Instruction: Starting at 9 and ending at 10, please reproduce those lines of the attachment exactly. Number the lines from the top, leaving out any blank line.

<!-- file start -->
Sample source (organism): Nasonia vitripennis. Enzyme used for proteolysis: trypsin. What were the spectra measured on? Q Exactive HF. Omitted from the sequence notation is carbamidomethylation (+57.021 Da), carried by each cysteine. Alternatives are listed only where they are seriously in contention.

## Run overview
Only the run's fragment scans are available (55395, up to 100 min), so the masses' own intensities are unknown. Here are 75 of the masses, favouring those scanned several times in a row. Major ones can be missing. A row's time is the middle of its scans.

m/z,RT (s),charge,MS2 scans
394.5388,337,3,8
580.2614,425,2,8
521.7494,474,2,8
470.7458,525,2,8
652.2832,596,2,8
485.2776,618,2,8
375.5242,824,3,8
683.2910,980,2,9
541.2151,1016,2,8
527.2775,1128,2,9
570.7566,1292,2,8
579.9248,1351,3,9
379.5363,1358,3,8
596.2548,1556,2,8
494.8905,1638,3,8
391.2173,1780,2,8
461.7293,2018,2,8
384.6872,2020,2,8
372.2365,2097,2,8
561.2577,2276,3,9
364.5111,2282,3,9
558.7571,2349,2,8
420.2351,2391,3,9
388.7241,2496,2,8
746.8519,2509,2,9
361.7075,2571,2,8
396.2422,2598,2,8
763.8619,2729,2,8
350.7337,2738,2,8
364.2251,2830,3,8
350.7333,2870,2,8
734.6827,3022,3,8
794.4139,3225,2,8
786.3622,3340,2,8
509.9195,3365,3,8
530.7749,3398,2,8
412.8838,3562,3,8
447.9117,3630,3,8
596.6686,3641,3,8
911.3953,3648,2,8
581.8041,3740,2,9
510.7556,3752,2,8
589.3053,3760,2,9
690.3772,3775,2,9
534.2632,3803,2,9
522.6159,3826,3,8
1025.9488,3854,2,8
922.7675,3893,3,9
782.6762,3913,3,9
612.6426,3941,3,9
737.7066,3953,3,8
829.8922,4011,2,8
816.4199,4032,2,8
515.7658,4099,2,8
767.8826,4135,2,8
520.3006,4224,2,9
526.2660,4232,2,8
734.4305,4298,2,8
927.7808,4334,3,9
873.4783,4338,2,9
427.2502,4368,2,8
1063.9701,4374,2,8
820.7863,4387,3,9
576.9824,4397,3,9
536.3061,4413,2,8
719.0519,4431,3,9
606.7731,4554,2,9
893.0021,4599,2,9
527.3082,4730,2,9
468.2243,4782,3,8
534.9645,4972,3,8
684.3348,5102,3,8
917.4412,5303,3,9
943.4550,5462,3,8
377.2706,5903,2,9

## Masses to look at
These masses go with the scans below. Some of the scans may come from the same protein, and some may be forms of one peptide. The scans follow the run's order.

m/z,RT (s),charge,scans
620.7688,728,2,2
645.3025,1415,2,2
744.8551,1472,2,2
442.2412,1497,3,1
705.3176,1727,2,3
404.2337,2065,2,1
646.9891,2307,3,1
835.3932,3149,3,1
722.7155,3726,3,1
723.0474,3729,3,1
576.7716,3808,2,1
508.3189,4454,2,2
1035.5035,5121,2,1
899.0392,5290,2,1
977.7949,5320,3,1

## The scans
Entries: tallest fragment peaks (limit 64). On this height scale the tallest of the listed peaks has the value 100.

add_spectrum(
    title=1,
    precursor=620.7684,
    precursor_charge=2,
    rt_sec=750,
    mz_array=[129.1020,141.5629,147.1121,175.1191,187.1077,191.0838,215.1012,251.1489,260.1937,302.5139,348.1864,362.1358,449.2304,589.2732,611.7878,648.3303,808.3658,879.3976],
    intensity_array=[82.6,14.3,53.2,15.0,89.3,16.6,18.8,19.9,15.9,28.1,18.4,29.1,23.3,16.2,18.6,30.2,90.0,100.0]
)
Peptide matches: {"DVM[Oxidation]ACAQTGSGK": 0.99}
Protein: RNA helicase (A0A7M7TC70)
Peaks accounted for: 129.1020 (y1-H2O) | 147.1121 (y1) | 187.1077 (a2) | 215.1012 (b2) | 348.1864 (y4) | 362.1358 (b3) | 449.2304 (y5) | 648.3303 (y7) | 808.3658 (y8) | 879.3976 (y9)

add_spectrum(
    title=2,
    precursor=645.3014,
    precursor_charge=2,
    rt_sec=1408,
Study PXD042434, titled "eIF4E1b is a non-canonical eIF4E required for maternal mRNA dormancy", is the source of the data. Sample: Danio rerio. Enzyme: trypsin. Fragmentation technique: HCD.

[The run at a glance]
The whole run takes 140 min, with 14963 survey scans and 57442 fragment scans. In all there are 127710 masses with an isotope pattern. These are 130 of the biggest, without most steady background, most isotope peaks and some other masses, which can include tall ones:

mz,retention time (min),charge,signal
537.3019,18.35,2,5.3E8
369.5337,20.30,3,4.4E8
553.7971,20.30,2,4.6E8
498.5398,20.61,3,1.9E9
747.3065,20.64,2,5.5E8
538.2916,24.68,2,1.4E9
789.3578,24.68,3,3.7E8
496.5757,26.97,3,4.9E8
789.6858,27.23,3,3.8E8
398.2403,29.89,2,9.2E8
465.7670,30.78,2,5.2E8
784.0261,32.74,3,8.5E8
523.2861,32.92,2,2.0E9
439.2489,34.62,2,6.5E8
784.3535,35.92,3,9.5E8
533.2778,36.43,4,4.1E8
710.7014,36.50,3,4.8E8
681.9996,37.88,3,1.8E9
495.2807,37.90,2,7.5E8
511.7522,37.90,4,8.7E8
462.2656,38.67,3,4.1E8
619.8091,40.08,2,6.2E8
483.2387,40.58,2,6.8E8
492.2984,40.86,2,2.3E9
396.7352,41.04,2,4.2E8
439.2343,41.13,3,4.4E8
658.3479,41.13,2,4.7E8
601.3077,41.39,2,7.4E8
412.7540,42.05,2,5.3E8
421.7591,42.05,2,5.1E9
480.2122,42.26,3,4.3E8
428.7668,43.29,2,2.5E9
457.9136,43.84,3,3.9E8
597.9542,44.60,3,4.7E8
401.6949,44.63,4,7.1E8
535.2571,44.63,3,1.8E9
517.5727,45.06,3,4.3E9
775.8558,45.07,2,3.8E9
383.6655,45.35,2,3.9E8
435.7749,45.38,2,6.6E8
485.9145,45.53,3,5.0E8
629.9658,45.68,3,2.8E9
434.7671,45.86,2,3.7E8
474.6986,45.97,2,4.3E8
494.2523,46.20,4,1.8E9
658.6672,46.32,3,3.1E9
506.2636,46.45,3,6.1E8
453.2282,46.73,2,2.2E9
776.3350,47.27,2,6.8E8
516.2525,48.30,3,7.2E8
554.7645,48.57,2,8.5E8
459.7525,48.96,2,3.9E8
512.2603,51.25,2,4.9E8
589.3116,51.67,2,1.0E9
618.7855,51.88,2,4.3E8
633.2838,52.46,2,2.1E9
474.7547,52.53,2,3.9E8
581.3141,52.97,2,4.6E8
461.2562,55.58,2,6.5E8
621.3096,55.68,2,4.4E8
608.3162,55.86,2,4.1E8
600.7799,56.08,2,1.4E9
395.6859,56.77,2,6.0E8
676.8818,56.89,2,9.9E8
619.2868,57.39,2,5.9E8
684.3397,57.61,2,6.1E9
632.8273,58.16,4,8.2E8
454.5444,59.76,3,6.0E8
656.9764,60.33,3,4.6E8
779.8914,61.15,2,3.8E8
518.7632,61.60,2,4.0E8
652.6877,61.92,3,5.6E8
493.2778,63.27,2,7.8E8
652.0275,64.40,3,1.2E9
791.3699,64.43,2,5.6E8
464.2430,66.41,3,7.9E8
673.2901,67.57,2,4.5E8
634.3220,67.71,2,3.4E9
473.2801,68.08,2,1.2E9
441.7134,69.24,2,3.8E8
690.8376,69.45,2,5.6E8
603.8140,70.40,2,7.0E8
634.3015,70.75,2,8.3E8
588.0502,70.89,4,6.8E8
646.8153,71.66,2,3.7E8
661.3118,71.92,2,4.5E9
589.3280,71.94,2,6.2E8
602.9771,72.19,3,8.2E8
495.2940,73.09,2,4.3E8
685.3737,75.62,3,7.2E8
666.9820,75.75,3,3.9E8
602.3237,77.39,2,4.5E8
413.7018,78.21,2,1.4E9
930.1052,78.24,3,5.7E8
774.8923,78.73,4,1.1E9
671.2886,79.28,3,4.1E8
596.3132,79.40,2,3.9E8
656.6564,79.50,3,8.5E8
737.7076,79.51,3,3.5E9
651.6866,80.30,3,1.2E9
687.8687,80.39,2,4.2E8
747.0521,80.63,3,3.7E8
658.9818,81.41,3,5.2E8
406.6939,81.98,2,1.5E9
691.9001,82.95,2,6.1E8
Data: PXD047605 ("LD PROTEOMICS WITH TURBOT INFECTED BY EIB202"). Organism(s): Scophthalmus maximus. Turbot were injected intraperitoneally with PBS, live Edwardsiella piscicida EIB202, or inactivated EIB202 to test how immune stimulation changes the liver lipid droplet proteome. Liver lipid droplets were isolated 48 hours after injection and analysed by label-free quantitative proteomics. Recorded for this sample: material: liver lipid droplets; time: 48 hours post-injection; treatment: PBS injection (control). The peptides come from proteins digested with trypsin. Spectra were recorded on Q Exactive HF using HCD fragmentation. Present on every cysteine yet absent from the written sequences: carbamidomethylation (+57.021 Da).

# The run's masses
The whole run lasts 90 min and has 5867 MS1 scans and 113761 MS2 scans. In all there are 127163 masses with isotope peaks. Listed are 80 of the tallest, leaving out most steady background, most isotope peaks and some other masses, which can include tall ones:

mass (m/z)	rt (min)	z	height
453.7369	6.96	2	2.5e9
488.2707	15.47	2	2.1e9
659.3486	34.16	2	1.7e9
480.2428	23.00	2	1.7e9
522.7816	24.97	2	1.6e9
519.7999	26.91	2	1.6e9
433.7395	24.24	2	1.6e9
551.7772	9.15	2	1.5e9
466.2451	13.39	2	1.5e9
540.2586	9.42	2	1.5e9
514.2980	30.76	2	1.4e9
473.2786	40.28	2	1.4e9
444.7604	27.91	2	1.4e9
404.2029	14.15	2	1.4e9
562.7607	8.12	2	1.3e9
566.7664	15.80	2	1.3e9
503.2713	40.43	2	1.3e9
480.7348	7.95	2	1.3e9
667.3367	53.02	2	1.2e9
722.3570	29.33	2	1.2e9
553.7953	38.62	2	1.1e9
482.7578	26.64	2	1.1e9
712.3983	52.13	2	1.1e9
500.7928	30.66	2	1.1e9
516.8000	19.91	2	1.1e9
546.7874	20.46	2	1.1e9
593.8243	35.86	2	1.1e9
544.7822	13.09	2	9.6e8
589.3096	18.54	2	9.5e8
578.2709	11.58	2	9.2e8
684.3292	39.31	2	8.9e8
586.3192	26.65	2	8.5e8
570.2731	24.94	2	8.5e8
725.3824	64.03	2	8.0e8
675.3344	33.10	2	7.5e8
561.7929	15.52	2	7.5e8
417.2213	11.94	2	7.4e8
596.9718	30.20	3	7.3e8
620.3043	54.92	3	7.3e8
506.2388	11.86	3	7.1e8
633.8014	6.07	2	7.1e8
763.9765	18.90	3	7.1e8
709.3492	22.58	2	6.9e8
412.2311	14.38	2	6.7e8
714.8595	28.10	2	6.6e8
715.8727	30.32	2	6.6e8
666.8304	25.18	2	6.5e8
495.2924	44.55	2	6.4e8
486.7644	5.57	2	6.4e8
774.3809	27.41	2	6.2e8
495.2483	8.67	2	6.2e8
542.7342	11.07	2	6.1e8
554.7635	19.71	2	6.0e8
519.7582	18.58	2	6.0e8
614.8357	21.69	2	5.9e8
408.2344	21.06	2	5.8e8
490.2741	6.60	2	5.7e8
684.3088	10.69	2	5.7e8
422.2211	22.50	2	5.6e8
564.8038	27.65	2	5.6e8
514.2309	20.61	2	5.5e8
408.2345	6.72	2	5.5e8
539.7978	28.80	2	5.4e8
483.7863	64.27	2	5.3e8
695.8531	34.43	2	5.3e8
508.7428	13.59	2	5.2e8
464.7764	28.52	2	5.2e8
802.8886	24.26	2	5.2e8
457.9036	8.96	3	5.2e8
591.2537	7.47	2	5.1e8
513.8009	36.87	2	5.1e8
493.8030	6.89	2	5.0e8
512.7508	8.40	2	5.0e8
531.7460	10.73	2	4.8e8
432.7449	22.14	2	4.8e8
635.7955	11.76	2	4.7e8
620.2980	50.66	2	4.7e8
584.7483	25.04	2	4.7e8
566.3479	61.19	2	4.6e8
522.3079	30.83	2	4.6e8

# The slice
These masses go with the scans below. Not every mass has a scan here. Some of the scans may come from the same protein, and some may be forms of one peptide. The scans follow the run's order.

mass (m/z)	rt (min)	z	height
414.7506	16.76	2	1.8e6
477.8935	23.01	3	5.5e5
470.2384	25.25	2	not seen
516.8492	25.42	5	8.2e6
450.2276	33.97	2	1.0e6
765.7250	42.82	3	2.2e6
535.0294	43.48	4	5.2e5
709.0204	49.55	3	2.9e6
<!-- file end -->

652.2832,596,2,8
485.2776,618,2,8